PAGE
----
BEIJING, May 7 (Reuters) China is expected to appoint an assistant bishop with papal blessing today, just days after Pope Benedict condemned the unilateral ordination of two bishops by Beijing.
Father Paul Pei Junmin, 37, is scheduled to be consecrated an assistant bishop at a Catholic church in Shenyang, capital of the northeastern province of Liaoning, Liu Bainian, a vice-chairman of the Chinese Patriotic Catholic Association, told Reuters.
Jin Peixian, the 80-year-old bishop of Shenyang, is due to preside over the consecration, said Liu, who often speaks for the state-controlled church.
The Rome-based AsiaNews service quoted a Vatican source as saying Pei had the Pope's approval and was ''an excellent candidate from all points of view''.
AsiaNews added that it was ''very important'' that the appointment of Pei had been approved by the Vatican.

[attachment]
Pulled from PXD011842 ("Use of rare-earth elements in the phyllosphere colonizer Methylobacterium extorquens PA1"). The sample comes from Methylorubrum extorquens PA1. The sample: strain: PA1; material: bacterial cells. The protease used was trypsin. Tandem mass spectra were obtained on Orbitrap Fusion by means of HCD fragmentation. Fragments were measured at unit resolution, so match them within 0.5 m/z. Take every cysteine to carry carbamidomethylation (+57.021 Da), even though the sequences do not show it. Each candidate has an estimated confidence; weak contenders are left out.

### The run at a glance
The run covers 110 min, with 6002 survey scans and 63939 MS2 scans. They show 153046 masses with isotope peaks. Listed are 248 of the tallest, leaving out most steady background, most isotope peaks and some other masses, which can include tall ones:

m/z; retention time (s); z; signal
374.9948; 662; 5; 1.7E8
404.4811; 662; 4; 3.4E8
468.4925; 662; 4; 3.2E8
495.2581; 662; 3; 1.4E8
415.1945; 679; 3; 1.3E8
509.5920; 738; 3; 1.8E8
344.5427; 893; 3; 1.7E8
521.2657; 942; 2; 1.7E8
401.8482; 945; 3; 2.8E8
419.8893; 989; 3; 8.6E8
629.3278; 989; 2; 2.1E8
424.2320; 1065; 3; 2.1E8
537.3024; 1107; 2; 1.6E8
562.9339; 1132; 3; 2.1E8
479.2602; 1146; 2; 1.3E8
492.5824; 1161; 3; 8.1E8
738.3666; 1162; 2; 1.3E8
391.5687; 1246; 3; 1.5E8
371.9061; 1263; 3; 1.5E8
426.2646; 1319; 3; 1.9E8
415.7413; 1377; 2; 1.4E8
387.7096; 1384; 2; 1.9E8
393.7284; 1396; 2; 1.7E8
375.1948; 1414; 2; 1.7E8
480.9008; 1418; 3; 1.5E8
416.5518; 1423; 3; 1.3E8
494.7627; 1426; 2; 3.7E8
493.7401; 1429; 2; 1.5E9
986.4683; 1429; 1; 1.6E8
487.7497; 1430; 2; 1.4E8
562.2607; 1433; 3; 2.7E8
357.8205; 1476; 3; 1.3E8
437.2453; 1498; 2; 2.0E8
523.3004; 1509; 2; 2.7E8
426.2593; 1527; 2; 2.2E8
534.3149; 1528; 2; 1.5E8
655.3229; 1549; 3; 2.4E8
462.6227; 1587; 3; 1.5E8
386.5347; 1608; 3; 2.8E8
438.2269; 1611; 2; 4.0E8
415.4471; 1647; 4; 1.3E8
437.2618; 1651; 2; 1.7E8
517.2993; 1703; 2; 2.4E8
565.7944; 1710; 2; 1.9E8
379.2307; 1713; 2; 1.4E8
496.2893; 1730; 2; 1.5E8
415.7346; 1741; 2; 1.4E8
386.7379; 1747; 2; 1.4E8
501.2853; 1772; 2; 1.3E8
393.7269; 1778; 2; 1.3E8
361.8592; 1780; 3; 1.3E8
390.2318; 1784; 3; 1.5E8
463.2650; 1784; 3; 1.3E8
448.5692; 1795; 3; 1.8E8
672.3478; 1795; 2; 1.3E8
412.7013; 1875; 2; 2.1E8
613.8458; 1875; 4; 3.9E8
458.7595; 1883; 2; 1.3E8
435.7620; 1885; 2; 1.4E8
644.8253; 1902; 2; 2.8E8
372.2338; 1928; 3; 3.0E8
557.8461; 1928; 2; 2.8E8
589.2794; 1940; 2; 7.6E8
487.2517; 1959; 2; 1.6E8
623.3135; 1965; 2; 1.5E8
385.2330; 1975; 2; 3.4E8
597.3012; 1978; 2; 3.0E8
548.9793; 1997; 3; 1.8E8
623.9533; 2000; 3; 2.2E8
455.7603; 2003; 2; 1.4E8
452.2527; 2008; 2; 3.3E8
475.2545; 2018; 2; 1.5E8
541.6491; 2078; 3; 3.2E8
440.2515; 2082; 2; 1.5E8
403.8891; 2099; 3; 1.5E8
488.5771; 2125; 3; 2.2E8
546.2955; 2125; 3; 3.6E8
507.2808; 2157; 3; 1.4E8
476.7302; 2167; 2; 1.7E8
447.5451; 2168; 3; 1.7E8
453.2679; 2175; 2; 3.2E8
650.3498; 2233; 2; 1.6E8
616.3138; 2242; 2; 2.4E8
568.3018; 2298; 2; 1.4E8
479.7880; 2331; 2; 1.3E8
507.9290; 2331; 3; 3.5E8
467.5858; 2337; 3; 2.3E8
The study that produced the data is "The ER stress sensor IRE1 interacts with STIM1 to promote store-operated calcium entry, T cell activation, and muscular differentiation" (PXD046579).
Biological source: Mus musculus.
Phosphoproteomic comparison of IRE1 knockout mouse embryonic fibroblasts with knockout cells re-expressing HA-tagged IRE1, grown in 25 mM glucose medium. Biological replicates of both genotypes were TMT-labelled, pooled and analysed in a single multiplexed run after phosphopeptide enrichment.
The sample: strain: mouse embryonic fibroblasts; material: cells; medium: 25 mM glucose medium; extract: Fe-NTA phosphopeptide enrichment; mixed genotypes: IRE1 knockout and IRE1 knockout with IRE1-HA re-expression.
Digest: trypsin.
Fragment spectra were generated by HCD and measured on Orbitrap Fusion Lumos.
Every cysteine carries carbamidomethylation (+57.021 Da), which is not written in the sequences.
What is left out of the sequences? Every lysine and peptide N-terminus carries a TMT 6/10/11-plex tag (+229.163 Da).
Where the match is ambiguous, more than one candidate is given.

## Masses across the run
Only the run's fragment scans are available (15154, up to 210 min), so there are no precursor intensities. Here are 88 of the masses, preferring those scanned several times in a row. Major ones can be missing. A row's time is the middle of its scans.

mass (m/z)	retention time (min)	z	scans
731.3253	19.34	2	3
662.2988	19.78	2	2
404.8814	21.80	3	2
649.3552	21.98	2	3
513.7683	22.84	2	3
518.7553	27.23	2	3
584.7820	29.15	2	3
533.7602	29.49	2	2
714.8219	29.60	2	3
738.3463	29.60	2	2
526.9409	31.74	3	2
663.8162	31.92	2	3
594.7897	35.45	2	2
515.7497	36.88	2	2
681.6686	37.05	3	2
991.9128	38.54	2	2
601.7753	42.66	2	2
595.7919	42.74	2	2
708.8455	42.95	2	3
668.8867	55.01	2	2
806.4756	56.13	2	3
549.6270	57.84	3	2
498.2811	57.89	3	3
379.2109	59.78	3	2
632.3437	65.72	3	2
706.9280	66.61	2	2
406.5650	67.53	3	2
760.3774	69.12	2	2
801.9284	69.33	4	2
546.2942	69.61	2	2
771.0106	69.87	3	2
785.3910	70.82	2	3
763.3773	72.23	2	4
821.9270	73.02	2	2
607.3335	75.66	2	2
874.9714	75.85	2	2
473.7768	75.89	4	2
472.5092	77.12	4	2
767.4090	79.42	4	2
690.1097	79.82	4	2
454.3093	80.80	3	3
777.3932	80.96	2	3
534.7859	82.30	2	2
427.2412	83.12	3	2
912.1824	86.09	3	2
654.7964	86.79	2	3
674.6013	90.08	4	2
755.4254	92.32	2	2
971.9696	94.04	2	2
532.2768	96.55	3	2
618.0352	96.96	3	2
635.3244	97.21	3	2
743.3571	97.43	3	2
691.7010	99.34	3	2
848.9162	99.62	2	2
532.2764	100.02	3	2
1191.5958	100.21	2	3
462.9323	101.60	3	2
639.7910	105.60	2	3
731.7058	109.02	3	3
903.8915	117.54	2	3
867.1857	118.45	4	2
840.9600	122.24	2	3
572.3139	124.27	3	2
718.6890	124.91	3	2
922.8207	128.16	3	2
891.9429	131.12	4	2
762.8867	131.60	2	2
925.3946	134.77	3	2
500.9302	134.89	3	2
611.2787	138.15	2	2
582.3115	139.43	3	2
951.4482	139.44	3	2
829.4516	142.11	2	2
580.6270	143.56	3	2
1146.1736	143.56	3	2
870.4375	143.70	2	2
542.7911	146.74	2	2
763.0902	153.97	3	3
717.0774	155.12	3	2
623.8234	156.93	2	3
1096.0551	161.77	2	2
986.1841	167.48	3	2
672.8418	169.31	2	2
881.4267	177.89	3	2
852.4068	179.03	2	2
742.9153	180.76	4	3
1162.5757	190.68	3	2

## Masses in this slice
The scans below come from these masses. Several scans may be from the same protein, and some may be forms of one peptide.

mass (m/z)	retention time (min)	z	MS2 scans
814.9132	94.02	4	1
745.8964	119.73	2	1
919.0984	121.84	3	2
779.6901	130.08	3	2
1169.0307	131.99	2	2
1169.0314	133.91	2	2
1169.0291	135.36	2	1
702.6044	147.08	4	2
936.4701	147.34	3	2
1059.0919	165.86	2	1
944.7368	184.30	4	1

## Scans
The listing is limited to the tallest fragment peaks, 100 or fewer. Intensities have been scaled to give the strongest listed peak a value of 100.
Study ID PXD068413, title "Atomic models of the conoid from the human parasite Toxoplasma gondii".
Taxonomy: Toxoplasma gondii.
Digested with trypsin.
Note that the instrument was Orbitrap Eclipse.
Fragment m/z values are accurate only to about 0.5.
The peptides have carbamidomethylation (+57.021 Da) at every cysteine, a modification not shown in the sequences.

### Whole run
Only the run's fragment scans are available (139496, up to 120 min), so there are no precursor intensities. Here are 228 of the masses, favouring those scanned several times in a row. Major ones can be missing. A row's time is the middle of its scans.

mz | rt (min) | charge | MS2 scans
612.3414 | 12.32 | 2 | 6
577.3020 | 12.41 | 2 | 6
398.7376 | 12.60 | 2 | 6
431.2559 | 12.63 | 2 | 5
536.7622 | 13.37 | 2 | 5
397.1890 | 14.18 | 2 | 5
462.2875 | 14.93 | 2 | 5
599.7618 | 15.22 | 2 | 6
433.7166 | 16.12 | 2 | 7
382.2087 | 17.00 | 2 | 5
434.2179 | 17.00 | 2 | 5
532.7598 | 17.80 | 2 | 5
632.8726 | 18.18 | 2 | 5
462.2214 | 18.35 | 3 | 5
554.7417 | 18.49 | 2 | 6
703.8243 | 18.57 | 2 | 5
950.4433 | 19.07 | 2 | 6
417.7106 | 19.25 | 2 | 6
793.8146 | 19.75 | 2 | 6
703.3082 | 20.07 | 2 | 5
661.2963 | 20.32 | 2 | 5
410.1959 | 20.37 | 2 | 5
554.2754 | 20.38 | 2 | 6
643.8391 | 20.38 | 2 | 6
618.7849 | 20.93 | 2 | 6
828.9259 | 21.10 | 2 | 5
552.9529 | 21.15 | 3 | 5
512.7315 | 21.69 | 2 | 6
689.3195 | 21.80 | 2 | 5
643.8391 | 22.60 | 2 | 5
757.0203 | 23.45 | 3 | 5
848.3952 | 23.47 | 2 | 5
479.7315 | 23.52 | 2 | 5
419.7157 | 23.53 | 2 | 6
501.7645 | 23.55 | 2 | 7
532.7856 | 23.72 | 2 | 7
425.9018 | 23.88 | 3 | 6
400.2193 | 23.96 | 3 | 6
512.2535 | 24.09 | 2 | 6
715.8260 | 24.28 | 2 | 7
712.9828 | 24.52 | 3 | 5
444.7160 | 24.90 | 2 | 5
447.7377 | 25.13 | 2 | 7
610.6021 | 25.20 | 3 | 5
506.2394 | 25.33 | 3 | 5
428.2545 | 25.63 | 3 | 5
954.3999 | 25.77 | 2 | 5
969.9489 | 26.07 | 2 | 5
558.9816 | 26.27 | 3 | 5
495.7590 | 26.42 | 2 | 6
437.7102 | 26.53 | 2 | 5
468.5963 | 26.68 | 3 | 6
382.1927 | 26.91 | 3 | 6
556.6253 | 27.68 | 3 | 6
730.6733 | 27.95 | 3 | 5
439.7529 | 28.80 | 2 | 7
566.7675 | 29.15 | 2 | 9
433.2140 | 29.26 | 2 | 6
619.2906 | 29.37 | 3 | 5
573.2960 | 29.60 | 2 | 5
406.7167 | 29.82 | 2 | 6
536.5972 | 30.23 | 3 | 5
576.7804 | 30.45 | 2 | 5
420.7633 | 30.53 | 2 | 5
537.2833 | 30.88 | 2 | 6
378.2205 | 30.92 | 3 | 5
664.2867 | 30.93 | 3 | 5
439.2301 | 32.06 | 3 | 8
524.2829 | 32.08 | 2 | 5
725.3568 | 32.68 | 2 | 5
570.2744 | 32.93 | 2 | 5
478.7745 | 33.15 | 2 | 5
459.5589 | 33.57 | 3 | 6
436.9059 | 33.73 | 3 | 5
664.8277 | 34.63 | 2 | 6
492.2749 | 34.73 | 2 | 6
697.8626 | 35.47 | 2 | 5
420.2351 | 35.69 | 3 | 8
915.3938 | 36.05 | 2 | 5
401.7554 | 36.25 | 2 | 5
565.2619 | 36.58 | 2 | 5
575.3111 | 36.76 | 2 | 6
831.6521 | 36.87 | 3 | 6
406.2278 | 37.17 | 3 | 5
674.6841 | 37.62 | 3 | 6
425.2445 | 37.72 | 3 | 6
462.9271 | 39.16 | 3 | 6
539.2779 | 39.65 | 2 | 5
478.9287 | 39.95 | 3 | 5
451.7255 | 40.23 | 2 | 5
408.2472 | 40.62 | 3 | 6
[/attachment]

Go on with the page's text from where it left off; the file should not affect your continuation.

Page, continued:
Beijing and the Vatican severed ties after the 1949 Communist takeover in China and subsequent crackdown on religion. Beijing has since traditionally refused to allow the Vatican to appoint bishops and let Catholics recognise the authority of the Pope, saying it would be interference in its internal affairs.
But in recent years, Beijing and the Holy See warily exploring normalisation of ties came to an understanding that usually allows prospective priests and bishops to seek Vatican approval before taking up posts in the church.
The Vatican and the Chinese government could not immediately be reached for comment. Chinese state media have made no mention of the scheduled consecration.
In a move that threatened to undermine rapprochement efforts, China consecrated a bishop in Wuhu in the eastern province of Anhui and another in Kunming in the southwestern province of Yunnan in the past week, drawing unusually harsh criticism from the Holy See and Pope Benedict himself.
There are some 10 million Catholics in China, divided between an ''underground'' church loyal to the Holy See and the state-approved church that respects the Pope as a spiritual figurehead but rejects effective papal control.
REUTERS SY ND0912